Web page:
4. Companies may contend that they can’t afford to boost 401(k) contributions--but how can many of them manage to afford multimillion dollar executive pay packages? On the other hand, we can consider allowing companies that are genuinely struggling to “phase in” the contribution rate increase- as was the case in Australia--starting out at a 4% rate and gradually moving up to 9%--along with exempting companies that have been in business for less than five years from having to offer a plan.
5. Any member of Congress who resists 401(k) reform should vow not to take a taxpayer supported pension. ...
It's the first time in 85 years of IBM in Argentina that the workers will be able to choose their representatives. "We can be part of a new story, different from being mere spectators and victims of authoritarianism on the part of our employers" All workers will be able to vote, whether they are Cepetel affiliates or not, IBM workers or outsourced. "If you want to improve your work conditions, you have to vote; if you believe IBM is not paying you what you deserve, you have to vote", the announcement says.
For more information, check out: http://www.gremiodeinformatica.org.ar/Elecciones-de-Delegados-en-IBM.html
It has never been a part of the IBM corporate culture even though buzzwords like synergy and teaming were used. IBM has always rewarded the people perceived by management to be the top dogs. Never the blockers, Never the sacrifice bunters. Never the leaders in assists. Now they do not even bother to reward the top employees. Only the executives get rewards.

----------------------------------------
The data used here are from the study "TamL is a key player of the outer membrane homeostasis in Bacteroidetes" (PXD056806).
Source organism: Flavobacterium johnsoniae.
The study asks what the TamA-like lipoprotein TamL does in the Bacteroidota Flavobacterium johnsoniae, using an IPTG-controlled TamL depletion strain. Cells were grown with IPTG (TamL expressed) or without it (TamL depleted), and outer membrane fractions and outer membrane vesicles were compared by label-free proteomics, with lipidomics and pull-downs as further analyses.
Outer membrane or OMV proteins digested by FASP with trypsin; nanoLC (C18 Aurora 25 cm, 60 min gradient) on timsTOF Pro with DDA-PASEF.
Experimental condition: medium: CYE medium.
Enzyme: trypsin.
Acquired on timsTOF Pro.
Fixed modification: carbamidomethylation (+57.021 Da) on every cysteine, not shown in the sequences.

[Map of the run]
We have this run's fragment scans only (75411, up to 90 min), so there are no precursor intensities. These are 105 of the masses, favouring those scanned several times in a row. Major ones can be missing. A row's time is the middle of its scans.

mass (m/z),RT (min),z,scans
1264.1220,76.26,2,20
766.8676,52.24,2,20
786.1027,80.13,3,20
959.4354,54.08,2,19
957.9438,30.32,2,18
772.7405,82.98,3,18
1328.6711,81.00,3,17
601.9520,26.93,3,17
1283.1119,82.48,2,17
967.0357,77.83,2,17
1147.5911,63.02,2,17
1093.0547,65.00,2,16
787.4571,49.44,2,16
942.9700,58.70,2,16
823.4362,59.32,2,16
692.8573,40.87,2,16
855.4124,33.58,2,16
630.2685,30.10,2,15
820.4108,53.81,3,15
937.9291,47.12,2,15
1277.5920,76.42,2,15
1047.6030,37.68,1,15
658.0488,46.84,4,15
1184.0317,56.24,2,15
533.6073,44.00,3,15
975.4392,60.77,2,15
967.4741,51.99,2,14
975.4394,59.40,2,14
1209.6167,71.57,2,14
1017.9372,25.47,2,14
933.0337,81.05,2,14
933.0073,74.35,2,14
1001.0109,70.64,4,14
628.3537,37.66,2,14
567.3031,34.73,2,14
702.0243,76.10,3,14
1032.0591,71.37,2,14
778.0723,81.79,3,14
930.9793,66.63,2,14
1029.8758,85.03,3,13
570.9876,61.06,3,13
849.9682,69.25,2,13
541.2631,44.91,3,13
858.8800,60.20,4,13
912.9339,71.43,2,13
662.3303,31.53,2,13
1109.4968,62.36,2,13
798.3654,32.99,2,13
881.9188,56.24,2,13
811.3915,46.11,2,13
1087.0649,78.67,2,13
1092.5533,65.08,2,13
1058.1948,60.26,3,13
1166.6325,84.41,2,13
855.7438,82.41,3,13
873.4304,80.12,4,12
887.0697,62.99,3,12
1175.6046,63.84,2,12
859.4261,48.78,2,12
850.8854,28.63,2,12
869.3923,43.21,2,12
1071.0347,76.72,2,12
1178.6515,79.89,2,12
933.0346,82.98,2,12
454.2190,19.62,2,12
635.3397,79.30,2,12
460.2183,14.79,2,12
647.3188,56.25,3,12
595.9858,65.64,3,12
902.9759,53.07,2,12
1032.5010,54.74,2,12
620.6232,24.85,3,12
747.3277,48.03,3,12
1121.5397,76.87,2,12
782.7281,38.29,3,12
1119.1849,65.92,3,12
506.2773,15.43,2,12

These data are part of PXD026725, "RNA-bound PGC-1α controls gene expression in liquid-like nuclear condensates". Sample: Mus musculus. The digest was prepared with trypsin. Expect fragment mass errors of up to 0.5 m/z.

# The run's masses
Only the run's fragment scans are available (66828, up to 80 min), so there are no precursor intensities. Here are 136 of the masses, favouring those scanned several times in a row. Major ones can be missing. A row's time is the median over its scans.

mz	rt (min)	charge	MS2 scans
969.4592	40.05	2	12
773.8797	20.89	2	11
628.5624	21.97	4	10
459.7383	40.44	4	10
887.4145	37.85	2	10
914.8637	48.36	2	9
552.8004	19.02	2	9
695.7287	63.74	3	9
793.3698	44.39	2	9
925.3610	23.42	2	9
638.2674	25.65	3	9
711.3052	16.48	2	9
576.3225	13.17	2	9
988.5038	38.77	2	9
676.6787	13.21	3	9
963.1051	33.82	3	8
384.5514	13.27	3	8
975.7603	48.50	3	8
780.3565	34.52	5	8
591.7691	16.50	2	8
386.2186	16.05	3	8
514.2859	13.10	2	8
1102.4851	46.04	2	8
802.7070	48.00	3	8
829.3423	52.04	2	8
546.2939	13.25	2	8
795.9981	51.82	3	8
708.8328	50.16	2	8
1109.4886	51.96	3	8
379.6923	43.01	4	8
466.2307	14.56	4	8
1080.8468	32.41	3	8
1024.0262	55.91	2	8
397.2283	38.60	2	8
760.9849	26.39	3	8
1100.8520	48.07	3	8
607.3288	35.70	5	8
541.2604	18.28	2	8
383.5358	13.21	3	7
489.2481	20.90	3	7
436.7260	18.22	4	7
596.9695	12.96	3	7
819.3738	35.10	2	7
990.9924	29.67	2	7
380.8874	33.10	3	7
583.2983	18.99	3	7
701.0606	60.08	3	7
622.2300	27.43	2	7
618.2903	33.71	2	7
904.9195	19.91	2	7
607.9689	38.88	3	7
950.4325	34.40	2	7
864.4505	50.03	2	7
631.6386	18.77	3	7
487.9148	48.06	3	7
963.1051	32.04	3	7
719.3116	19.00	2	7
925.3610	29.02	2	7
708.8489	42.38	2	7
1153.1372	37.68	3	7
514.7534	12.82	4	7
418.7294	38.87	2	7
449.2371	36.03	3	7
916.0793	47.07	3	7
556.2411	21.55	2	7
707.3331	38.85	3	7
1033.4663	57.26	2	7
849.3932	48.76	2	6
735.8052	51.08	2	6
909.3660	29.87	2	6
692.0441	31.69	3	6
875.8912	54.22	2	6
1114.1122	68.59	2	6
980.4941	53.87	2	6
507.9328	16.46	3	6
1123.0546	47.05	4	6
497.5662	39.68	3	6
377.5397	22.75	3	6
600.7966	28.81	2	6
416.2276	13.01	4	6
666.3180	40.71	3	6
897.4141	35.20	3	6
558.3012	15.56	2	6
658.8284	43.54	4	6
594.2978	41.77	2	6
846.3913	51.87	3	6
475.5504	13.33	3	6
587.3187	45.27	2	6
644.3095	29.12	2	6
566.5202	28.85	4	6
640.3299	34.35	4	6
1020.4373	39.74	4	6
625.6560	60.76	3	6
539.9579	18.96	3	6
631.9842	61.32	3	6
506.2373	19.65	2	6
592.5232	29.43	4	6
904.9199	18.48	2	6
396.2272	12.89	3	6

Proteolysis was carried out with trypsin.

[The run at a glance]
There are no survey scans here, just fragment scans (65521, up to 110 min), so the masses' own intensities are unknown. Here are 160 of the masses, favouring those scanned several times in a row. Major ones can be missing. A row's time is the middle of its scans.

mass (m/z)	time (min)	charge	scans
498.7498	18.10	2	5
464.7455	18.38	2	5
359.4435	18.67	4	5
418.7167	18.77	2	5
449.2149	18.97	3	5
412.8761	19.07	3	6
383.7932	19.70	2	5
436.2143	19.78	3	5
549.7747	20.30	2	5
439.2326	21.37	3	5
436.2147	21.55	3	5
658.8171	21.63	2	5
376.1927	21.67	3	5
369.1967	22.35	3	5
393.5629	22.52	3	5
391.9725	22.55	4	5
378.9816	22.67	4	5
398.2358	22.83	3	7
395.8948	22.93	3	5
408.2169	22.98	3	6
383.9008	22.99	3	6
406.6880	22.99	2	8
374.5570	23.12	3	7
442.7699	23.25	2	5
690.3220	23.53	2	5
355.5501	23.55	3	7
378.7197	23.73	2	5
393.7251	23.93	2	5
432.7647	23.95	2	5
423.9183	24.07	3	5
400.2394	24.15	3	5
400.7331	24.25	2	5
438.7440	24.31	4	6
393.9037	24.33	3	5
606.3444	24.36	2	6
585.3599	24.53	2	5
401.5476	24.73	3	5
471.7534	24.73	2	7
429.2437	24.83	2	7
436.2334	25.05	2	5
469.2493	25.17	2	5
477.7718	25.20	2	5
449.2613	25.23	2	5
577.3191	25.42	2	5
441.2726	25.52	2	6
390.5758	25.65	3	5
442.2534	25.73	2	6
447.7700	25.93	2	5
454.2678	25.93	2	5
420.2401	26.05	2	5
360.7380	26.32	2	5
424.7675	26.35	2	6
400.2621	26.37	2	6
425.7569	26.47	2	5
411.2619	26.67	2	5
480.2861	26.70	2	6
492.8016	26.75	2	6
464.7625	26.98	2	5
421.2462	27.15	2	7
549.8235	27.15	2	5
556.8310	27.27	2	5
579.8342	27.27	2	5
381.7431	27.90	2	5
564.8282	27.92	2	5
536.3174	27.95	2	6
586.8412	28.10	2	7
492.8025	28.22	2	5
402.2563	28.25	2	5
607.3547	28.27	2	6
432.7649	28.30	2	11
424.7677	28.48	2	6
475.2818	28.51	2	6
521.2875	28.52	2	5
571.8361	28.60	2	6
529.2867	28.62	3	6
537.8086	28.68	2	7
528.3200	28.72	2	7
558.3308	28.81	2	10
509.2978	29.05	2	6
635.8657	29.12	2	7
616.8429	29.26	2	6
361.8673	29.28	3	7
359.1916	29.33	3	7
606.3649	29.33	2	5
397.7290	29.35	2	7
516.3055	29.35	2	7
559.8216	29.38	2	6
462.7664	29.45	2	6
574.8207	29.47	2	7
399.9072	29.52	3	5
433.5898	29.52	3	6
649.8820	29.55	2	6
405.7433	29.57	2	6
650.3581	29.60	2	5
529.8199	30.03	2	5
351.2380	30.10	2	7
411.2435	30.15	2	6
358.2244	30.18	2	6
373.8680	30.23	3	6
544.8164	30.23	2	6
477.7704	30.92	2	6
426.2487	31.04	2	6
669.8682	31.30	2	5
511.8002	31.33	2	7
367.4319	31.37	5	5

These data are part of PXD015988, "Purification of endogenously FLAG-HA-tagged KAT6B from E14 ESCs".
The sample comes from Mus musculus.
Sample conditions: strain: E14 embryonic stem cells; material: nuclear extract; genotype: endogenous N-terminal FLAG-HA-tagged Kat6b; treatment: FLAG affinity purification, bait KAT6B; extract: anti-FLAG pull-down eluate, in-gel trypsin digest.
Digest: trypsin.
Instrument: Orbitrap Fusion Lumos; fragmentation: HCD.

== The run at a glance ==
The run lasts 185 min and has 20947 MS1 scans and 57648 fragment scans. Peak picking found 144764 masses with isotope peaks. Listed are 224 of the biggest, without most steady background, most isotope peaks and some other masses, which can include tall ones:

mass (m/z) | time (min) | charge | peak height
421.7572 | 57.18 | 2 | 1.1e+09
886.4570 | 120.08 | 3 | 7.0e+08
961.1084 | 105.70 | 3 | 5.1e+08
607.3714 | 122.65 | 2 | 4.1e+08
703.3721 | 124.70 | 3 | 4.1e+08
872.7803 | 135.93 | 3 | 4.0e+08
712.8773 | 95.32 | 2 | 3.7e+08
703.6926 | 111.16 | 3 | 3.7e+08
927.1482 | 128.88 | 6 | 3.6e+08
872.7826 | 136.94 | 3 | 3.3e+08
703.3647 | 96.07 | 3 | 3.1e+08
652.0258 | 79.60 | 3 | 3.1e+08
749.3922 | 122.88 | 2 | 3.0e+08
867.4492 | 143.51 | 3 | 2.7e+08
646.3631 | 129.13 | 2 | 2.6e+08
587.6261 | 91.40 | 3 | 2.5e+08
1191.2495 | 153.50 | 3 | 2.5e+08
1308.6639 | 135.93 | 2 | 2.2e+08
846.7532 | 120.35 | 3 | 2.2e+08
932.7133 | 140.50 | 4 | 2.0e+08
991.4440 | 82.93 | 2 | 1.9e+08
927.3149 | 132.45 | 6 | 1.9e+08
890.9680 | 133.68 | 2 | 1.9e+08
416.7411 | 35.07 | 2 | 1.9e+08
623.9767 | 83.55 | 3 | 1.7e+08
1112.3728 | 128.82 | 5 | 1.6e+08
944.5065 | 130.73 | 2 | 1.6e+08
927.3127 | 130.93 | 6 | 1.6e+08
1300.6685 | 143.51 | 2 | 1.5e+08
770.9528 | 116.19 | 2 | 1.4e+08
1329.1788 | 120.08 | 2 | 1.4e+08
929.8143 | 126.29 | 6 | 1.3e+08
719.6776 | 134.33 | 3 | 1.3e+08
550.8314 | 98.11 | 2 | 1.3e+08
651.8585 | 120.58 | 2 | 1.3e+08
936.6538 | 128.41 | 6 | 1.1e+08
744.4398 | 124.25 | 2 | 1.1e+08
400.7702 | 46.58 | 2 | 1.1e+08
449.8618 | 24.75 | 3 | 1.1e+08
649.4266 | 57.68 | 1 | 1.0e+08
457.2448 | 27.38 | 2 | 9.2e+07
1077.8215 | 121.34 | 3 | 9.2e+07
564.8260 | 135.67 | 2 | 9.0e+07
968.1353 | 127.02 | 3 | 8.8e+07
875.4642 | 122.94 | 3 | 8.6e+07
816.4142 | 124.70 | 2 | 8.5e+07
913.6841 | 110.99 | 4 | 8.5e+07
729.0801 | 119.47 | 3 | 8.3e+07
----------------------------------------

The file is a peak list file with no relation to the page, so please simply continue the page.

As more people realize that being top dog only means your cream of the crap to Management and you get screwed through benefit reduction and pension reductions just like everyone else does will the fierce competitors realize they are in a race to the bottom and change their outlook. As a C.E. I used to work with said, " Now that I have scratched and clawed and dug my way to the bottom, no one will get me out. " Now to amaze you. He said that 25+ years ago. Guess he was a soothsayer on the side. May the brave men and woman of the Alliance continue to stand for what is right, between their families and unemployment devastation. -Exodus2007-
Alliance reply: There will not even be a vote if we can not show the government there is sufficient interest. That means PROVING interest by the employees joining the Alliance in any of our 3 categories of membership. There will not be a vote if we do not have strong public organizing committees throughout IBM signing up their co-workers.
Sure the PBC is used to discriminate against you for elements like age, weight, health, personality, work habits, etc. but you will not see any of this in the PBC in writing. These elements are insinuated by the other evaluations given in the PBC. IBM knows that it would be tough for you to prove any discrimination since the PBC process is their RIGGED PROCESS so it is set up for their terms, not for yours.